The ring seal segment 50 can have a first circumferential end 55 and a second circumferential end 57. The term “circumferential” is intended to mean relative to the turbine axis 60 when the ring seal segment 50 is installed in its operational position. The ring seal segment 50 can be curved circumferentially as it extends from the first circumferential end 55 to the second circumferential end 57. In such case, a plurality of the ring seal segments 50 can be installed so that each of the circumferential ends 55, 57 of a ring seal segment 50 is adjacent to one of the circumferential ends of a neighboring ring seal segment so as to collectively form an annular ring seal.

The ring seal segment 50 can be made of a plurality of layers. In one embodiment, the ring seal segment 50 can have at least three layers. For convenience, these layers will be referred to herein as an inner layer 62, a central layer 64 and an outer layer 66, respectively. Use of the terms “inner” and “outer” herein is intended to refer to the operational position of these layers relative to the axis of the turbine 60. Each of the inner layer 62 and the outer layer 66 can be attached to the central layer 64. Each of the layers will be discussed in turn below.

The central layer 64 can have an inner surface 68 and an outer surface 70. The central layer 64 can have an associated thickness Tc. In one embodiment, the thickness Tc of the central layer 64 can be substantially uniform. In other embodiments, the thickness Tc of the central layer 64 can vary. The central layer 64 can be made of a material that can provide sufficient strength to the ring seal segment 50 and that can accommodate a substantial portion of the shear loads that can develop during engine operation due to the differential pressure load across the ring segment. A preferred material for the central layer 64 would have at least the following properties: (a) high shear strength relative to the shear strength of the inner and outer layers 62, 66; (b) good bond strength with the material of the inner and outer layers 62, 66; (c) a coefficient of thermal expansion that is closely matched with the coefficient of thermal expansion with both the inner and outer layers to reduce thermal stress; and (d) sufficient thermal conductivity to allow proper cooling.

However, the central layer 64 can be made of a material that does not possess all of these qualities. For instance, the central layer 64 can be made of a strain tolerant aggregate material, such as the material disclosed in U.S. Patent Application Publication No. 2004/0043889, which is incorporated herein by reference. Alternatively, the central layer can be made of friable graded insulation (FGI). Various examples of FGI are disclosed in U.S. Pat. Nos. 6,676,783; 6,670,046; 6,641,907; 6,287,511; 6,235,370; and 6,013,592, which are incorporated herein by reference. In yet another embodiment, the central layer can be made of a monolithic ceramic, such as AN-191, which is available from Saint-Gobain, Worcester, Mass.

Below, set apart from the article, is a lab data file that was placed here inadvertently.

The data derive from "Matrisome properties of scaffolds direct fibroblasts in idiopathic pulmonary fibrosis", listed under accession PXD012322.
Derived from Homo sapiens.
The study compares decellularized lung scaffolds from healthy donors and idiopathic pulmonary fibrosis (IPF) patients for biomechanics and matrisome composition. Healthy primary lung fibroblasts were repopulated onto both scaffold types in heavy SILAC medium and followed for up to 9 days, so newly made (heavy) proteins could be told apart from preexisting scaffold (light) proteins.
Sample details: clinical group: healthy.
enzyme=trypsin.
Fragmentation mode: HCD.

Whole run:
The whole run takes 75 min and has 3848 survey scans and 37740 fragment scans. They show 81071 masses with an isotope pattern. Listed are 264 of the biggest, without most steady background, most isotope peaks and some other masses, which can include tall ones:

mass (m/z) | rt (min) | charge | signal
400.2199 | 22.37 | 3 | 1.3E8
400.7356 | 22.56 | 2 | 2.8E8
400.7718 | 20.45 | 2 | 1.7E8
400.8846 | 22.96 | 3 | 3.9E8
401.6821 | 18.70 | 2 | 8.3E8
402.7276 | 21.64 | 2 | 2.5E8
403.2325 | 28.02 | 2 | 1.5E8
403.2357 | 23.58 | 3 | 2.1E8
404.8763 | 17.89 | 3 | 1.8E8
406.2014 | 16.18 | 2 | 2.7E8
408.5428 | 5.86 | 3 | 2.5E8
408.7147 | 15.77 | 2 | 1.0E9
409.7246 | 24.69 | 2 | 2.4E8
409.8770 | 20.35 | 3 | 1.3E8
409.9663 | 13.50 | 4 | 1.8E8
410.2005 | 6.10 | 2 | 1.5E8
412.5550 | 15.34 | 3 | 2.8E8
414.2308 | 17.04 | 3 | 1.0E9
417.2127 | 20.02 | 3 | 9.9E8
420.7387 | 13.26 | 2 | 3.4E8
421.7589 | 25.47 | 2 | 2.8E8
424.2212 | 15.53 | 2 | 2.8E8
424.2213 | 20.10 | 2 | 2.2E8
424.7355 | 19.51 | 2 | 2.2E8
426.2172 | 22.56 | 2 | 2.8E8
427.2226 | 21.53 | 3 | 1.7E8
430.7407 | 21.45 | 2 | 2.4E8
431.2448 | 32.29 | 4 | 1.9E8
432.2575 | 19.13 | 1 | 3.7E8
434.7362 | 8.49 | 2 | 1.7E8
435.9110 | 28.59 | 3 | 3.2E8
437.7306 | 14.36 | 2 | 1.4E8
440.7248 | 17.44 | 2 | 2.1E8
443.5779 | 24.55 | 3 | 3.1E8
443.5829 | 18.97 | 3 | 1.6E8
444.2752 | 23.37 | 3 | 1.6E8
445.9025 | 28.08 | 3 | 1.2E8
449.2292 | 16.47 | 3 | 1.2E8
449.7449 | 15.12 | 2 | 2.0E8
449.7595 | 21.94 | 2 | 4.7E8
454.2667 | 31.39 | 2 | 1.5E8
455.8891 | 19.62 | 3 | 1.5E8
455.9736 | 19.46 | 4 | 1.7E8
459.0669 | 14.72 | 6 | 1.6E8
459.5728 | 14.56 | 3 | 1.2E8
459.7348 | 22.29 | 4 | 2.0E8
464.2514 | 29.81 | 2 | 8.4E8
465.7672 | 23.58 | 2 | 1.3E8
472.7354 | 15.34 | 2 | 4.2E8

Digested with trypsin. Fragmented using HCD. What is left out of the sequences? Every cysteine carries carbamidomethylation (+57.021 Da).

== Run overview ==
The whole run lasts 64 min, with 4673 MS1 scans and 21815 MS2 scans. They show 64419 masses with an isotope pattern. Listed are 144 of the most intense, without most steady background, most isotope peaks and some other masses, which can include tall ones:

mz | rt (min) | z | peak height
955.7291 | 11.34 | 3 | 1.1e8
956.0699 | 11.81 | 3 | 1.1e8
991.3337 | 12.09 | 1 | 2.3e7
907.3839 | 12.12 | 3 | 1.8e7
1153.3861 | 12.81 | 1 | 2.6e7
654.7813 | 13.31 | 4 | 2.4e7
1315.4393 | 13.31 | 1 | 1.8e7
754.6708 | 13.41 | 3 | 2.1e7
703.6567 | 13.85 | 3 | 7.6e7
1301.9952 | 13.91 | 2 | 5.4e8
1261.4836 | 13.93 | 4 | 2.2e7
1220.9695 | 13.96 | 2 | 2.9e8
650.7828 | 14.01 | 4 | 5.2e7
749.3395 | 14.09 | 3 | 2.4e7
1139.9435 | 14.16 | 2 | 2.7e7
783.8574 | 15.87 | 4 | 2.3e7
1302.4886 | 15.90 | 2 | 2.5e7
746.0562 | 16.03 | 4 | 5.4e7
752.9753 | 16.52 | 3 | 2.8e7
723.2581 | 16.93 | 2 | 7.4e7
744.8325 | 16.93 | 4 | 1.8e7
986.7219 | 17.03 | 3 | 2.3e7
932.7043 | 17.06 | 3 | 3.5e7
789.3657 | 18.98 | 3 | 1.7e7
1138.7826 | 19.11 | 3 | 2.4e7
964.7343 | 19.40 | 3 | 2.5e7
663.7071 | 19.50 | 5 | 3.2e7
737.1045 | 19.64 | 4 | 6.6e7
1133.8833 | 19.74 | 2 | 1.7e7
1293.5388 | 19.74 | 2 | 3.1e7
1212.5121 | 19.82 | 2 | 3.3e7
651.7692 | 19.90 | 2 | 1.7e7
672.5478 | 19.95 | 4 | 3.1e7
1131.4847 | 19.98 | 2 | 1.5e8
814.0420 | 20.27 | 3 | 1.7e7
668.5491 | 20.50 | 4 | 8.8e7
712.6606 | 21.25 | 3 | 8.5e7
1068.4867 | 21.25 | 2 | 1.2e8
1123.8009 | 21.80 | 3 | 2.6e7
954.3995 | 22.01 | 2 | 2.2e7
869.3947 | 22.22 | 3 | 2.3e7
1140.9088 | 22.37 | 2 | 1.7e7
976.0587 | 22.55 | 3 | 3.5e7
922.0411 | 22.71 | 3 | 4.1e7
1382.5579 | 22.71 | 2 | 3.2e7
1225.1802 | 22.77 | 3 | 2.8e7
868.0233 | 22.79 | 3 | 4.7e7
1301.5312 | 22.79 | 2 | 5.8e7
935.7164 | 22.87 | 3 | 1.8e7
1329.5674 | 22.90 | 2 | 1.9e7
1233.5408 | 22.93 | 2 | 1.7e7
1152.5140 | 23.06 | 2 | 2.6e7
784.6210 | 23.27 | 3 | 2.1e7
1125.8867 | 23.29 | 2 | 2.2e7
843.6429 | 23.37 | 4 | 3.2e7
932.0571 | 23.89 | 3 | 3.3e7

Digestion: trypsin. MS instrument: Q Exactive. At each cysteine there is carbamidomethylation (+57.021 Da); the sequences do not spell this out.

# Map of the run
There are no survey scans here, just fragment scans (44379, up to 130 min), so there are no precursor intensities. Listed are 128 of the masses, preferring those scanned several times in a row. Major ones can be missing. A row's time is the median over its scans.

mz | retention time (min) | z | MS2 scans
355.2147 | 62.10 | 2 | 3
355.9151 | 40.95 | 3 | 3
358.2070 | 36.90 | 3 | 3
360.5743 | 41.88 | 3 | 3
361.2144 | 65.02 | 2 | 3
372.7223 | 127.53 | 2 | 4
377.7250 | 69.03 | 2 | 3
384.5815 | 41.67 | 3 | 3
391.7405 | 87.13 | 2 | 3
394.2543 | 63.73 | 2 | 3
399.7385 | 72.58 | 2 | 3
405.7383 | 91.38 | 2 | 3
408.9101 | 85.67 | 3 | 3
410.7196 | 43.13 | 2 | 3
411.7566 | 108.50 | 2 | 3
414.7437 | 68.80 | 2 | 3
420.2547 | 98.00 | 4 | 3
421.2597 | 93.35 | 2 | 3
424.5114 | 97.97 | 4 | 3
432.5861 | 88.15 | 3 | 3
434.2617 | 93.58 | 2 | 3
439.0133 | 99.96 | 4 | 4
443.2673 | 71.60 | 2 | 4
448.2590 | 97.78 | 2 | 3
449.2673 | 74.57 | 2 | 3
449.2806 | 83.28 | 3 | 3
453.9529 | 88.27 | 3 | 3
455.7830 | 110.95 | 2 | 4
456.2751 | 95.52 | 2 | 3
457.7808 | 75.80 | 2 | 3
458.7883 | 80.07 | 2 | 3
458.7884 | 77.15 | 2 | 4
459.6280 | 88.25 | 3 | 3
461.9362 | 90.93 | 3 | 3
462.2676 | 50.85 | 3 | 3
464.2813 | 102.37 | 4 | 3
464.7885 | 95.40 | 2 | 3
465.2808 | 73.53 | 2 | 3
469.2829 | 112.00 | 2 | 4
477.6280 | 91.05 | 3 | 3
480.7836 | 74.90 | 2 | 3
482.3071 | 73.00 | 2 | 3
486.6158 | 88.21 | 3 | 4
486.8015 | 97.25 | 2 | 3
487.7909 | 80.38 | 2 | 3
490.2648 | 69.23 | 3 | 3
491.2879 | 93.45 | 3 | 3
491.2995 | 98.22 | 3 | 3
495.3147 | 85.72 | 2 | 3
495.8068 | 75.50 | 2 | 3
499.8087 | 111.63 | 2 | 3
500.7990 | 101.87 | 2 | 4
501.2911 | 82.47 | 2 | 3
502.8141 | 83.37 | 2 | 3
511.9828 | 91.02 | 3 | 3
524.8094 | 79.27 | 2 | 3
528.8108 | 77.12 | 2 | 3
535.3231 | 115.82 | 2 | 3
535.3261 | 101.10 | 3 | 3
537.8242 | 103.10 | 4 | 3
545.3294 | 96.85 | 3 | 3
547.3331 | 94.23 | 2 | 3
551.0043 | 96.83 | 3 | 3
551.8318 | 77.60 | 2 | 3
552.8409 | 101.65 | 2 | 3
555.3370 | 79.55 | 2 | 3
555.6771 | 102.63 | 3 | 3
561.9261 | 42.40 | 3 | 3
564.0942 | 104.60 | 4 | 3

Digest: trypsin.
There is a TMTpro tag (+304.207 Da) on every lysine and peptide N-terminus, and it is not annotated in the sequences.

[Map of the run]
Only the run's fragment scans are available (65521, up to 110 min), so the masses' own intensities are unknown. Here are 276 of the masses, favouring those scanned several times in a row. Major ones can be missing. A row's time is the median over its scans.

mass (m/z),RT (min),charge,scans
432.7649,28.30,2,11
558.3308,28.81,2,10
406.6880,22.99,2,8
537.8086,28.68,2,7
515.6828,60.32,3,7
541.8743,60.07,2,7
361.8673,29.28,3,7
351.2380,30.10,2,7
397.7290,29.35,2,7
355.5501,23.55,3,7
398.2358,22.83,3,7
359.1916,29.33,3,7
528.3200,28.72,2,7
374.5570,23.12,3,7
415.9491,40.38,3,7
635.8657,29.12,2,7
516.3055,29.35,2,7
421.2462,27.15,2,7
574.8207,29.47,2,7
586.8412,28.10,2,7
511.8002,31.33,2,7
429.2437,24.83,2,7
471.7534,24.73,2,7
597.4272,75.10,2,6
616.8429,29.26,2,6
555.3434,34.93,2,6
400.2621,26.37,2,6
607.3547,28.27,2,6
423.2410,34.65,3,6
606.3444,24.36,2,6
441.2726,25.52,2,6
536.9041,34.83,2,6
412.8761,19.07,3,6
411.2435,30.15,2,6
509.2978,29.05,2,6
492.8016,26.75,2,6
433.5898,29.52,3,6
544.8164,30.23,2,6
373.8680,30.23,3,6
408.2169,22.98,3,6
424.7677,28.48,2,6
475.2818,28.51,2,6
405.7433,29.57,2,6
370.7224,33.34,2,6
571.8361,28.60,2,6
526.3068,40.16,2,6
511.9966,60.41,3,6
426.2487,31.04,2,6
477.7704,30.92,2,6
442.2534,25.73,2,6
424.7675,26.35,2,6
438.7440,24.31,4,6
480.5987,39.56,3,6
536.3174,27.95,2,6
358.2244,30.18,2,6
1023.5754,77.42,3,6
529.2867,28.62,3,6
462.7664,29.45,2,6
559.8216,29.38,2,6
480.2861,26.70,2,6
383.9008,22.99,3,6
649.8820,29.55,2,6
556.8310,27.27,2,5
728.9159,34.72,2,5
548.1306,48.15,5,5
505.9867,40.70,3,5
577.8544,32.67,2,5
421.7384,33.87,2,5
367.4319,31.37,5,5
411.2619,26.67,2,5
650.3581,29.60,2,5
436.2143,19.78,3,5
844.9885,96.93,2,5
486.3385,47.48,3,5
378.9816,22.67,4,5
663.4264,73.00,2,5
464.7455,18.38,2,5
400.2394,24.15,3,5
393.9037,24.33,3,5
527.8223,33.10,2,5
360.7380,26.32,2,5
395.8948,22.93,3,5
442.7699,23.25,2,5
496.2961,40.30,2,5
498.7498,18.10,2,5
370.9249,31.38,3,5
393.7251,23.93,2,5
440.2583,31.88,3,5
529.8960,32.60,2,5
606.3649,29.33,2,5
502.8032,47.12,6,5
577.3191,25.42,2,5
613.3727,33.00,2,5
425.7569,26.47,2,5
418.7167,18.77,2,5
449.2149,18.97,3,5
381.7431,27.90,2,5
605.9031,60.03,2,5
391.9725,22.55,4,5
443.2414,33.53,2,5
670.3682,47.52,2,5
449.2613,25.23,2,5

The inner and outer layers 62, 66 can be made of a material that is suited to carry in-plane tensile loads that result from bending stresses imposed on the ring seal segment 50 during engine operation. For instance, the inner and outer layers 62, 66 can be made of ceramic matrix composite (CMC). In one embodiment, the inner and outer layers 62, 66 can be made of a hybrid oxide CMC material, an example of which is disclosed in U.S. Pat. No. 6,744,907, which is incorporated herein by reference. Alternatively, the inner and outer layers 62, 66 can be made of an oxide-oxide CMC, such as AN-720, which is available from COI Ceramics, Inc., San Diego, Calif. The inner and outer layers 62, 66 can be made of the same material, but, in some embodiments, the inner and outer layers 62, 66 can be made of different materials.

The CMC material of the inner and outer layers 62, 66 includes a ceramic matrix 72 and a plurality of fibers 74 within the matrix 72. The fibers 74 of the CMC can be oriented to provide the desired anisotropic strength characteristics. In one embodiment, a substantial portion of the fibers 74 at least in the extension 54 of the ring seal segment 50 can extend substantially parallel to the flow path 58 of the turbine. “Substantial portion” is intended to mean a sufficient majority of the fibers 74 so that the desired strength properties are obtained. In one embodiment, the fibers 74 can be oriented along the extension in the direction from the first transition region 94 a to the second transition region 94 b. However, the fibers 74 of the CMC can be arranged as needed in each of the inner and outer layers 62, 66. For instance, the fibers 74 can be arranged at substantially 90 degrees relative to each other, such as a 0-90 degree orientation or a ±45 degree orientation. The fibers 74 in the forward and aft spans 52, 56 can extend substantially parallel to each of those spans 52, 56, as shown in FIG. 2. The arrangement of the fibers 74 in the inner layer 62 can be substantially identical to the fiber arrangement in the outer layer 66, but the fiber arrangement in the inner and outer layers 62, 66 can be different.